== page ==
Mic Drop. How Secure Are Your Device's Microphone and Camera?
The internet went a little crazy with security buzz the day rumors circulated that Facebook founder and CEO Mark Zuckerberg covers the camera and mic jack on his laptop with a little sticker.
What’s the big deal about that? It spoke to the conspiracy theory-style belief that our technology could be spying on us at any time. While it might seem like just another urban legend about computers and technology, there might be more fact than fiction to the rumors about your webcam or microphone.
As it turns out, your installed camera or webcam and the accompanying microphone used to be powered by add-on software, like a Flash player or a driver. That meant you had to have compatible and updated software running behind the scenes to be able to use these tools. When laptops started coming with an installed camera and tiny mic, it only made sense that the software the runs it was also pre-installed, too.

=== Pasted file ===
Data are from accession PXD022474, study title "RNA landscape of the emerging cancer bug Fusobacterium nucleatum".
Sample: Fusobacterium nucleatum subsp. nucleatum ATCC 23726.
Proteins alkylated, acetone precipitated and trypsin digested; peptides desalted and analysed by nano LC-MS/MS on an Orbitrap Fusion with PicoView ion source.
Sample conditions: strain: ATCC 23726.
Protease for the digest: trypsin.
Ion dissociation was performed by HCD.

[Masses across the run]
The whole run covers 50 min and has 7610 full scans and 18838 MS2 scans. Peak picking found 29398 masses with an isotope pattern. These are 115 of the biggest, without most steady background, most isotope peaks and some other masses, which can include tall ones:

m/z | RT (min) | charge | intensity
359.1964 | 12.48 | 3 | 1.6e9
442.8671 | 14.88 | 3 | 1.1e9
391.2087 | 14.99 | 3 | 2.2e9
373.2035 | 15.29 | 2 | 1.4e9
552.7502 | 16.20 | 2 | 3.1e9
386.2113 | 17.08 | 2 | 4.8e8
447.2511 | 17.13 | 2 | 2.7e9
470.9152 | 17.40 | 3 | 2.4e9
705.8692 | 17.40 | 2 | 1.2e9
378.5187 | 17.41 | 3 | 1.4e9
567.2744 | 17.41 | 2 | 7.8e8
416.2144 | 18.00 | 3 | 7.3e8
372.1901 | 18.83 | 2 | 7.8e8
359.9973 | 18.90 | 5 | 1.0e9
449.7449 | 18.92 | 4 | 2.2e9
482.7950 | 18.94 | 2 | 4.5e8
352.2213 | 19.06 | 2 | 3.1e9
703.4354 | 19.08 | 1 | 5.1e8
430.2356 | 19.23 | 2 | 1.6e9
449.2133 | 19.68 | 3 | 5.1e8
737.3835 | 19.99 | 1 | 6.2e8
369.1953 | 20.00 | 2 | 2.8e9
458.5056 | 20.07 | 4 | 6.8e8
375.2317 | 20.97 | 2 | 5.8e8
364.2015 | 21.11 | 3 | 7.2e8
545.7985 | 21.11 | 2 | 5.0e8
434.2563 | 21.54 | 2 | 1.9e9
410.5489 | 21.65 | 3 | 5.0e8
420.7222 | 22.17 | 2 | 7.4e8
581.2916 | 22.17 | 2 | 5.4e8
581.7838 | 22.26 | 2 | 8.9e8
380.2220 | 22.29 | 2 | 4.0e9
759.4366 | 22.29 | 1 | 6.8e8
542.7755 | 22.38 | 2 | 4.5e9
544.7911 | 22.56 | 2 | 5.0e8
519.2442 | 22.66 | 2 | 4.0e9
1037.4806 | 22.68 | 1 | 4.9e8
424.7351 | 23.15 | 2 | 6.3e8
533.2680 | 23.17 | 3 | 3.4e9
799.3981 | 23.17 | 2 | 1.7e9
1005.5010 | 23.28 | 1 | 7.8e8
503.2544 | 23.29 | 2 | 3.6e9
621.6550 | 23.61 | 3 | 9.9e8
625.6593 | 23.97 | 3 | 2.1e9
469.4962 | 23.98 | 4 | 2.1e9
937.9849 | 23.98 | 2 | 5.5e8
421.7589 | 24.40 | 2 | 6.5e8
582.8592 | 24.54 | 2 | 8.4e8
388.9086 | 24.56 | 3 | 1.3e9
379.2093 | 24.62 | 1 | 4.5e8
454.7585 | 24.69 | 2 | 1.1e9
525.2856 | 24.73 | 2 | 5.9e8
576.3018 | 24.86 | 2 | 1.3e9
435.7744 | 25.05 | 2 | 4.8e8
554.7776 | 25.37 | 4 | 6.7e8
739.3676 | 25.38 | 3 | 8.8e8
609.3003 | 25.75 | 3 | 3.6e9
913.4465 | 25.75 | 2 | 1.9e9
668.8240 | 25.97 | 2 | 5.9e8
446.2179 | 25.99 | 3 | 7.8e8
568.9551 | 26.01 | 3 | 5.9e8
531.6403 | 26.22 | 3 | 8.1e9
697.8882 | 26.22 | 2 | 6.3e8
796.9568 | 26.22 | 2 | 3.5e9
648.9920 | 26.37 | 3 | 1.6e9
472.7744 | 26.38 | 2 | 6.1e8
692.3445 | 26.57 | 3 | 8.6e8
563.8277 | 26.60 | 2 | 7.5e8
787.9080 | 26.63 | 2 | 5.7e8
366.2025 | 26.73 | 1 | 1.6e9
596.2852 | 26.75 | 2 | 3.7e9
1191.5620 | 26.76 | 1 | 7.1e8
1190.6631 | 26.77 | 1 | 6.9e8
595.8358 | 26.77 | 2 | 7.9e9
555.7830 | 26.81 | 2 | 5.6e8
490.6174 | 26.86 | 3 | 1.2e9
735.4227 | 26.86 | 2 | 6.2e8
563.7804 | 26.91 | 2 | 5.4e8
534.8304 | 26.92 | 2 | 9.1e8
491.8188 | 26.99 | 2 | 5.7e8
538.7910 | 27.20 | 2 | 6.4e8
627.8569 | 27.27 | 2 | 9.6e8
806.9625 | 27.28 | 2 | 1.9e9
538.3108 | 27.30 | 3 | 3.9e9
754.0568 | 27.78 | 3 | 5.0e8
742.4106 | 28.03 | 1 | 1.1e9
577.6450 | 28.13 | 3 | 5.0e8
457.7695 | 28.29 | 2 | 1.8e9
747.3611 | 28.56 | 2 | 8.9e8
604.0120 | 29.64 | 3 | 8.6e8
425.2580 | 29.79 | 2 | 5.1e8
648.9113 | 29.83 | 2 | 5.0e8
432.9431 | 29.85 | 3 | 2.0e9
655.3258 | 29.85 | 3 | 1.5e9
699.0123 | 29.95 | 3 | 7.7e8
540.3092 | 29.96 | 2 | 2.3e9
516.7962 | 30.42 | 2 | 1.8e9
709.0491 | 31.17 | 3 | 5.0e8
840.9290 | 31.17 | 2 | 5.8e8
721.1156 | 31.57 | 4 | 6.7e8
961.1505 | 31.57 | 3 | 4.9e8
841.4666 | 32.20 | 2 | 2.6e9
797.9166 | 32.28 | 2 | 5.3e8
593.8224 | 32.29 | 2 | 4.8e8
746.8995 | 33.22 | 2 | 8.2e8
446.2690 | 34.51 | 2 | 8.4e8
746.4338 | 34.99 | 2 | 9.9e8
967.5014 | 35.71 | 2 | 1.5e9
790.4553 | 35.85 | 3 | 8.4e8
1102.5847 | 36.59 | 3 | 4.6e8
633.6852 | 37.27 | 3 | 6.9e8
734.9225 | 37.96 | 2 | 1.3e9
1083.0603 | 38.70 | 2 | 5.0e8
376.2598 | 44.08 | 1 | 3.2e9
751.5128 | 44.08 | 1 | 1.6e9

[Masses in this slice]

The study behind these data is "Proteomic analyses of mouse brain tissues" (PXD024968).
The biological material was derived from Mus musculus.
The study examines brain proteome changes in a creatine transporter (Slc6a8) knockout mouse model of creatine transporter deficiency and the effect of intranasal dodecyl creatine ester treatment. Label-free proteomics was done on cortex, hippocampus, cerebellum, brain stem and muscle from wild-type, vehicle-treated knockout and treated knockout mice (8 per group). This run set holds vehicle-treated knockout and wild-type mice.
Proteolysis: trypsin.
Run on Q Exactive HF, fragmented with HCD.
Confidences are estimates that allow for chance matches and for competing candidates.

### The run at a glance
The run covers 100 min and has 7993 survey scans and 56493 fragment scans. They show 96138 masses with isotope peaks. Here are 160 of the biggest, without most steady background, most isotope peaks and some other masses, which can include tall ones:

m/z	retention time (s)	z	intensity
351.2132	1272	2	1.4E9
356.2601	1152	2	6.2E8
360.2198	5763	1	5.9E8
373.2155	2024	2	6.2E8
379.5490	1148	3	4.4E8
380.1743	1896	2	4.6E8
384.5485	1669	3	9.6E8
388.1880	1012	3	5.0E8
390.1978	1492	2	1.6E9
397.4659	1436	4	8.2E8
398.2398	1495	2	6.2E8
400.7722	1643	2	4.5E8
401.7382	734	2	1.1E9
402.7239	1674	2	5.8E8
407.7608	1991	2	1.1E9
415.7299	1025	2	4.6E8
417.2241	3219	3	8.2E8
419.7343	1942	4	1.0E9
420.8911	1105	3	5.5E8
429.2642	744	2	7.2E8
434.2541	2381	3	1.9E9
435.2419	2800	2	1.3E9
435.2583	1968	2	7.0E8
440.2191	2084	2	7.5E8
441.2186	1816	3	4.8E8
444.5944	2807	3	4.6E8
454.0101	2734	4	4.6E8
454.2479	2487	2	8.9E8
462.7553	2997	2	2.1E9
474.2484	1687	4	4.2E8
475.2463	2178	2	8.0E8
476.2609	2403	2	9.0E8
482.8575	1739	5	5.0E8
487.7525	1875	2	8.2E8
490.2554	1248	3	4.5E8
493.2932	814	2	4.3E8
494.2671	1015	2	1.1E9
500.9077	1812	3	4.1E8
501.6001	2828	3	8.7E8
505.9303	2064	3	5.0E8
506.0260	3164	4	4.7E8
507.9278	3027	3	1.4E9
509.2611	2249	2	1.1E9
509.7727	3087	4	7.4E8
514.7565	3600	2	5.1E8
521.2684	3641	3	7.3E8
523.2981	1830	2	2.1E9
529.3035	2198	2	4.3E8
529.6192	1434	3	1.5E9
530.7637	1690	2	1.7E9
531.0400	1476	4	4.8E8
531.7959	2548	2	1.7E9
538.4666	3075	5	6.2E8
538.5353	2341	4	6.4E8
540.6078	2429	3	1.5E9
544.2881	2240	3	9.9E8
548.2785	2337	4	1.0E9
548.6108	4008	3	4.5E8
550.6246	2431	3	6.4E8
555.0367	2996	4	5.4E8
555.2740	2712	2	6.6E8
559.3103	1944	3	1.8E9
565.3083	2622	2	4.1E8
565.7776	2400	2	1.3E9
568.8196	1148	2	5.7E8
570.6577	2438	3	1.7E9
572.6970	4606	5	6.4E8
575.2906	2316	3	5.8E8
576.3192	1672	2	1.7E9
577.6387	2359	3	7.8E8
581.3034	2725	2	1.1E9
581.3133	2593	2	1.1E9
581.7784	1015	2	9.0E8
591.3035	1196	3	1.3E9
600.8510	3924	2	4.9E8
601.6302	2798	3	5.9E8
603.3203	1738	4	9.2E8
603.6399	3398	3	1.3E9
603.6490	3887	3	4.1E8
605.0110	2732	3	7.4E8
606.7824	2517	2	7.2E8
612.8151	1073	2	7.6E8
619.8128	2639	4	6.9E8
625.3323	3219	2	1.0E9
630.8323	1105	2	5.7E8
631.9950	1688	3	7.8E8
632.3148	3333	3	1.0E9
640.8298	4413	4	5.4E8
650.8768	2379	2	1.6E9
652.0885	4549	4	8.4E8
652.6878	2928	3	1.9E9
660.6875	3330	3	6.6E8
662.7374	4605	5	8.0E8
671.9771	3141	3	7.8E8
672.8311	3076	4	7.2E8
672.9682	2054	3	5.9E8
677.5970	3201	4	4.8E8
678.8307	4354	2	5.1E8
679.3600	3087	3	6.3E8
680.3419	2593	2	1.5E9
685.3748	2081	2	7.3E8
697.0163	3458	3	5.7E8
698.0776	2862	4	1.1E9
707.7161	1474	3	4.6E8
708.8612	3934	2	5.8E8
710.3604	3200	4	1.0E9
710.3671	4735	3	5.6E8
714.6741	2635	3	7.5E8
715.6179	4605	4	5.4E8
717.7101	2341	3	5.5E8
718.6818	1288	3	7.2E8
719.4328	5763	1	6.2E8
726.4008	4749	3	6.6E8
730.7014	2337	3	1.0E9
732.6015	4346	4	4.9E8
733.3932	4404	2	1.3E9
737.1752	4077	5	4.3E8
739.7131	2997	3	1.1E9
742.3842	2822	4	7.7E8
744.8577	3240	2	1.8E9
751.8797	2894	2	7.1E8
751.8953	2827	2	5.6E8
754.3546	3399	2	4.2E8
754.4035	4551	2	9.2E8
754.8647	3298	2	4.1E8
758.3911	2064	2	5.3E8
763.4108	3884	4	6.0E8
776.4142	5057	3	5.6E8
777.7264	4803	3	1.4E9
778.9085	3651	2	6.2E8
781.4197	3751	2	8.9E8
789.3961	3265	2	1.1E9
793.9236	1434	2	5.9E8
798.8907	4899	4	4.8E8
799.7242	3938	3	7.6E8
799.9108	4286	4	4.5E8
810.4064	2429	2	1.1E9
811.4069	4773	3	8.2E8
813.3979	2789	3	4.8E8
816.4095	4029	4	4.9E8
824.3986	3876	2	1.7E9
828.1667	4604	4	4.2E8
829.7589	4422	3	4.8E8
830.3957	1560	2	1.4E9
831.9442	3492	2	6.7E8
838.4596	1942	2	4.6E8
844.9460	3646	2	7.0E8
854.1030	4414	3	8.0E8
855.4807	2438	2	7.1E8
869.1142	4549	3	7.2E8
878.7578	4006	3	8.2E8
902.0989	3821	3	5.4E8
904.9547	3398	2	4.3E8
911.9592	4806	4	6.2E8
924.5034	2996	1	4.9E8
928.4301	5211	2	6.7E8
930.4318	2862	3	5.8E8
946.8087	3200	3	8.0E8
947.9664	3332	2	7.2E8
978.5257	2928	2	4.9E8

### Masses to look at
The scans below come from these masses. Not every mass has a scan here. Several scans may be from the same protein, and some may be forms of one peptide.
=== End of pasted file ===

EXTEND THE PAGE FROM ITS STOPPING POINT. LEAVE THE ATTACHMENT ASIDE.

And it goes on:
And that’s where hackers come in.
With the camera installed—and let’s face it, it’s always on at the click of a button—and the software already in place to make it work on any site you want, it wasn’t a huge leap for outsiders to find a way to activate your camera and microphone remotely, namely through remote access Trojans. That’s a horrifying thought if your child’s laptop is on the desk in her room when she changes clothes, but it’s an even more terrifying thought if you’re the CEO of a billion-dollar company and there are meetings taking place in your office…in full view of your camera and audio range of your mic.
In order to avoid the threat, you have some options.
1. The first is to cover your laptop’s camera with a sticky note.
2. You can also disable the camera and the microphone in your computer’s settings, but depending on which operating system and model computer you have.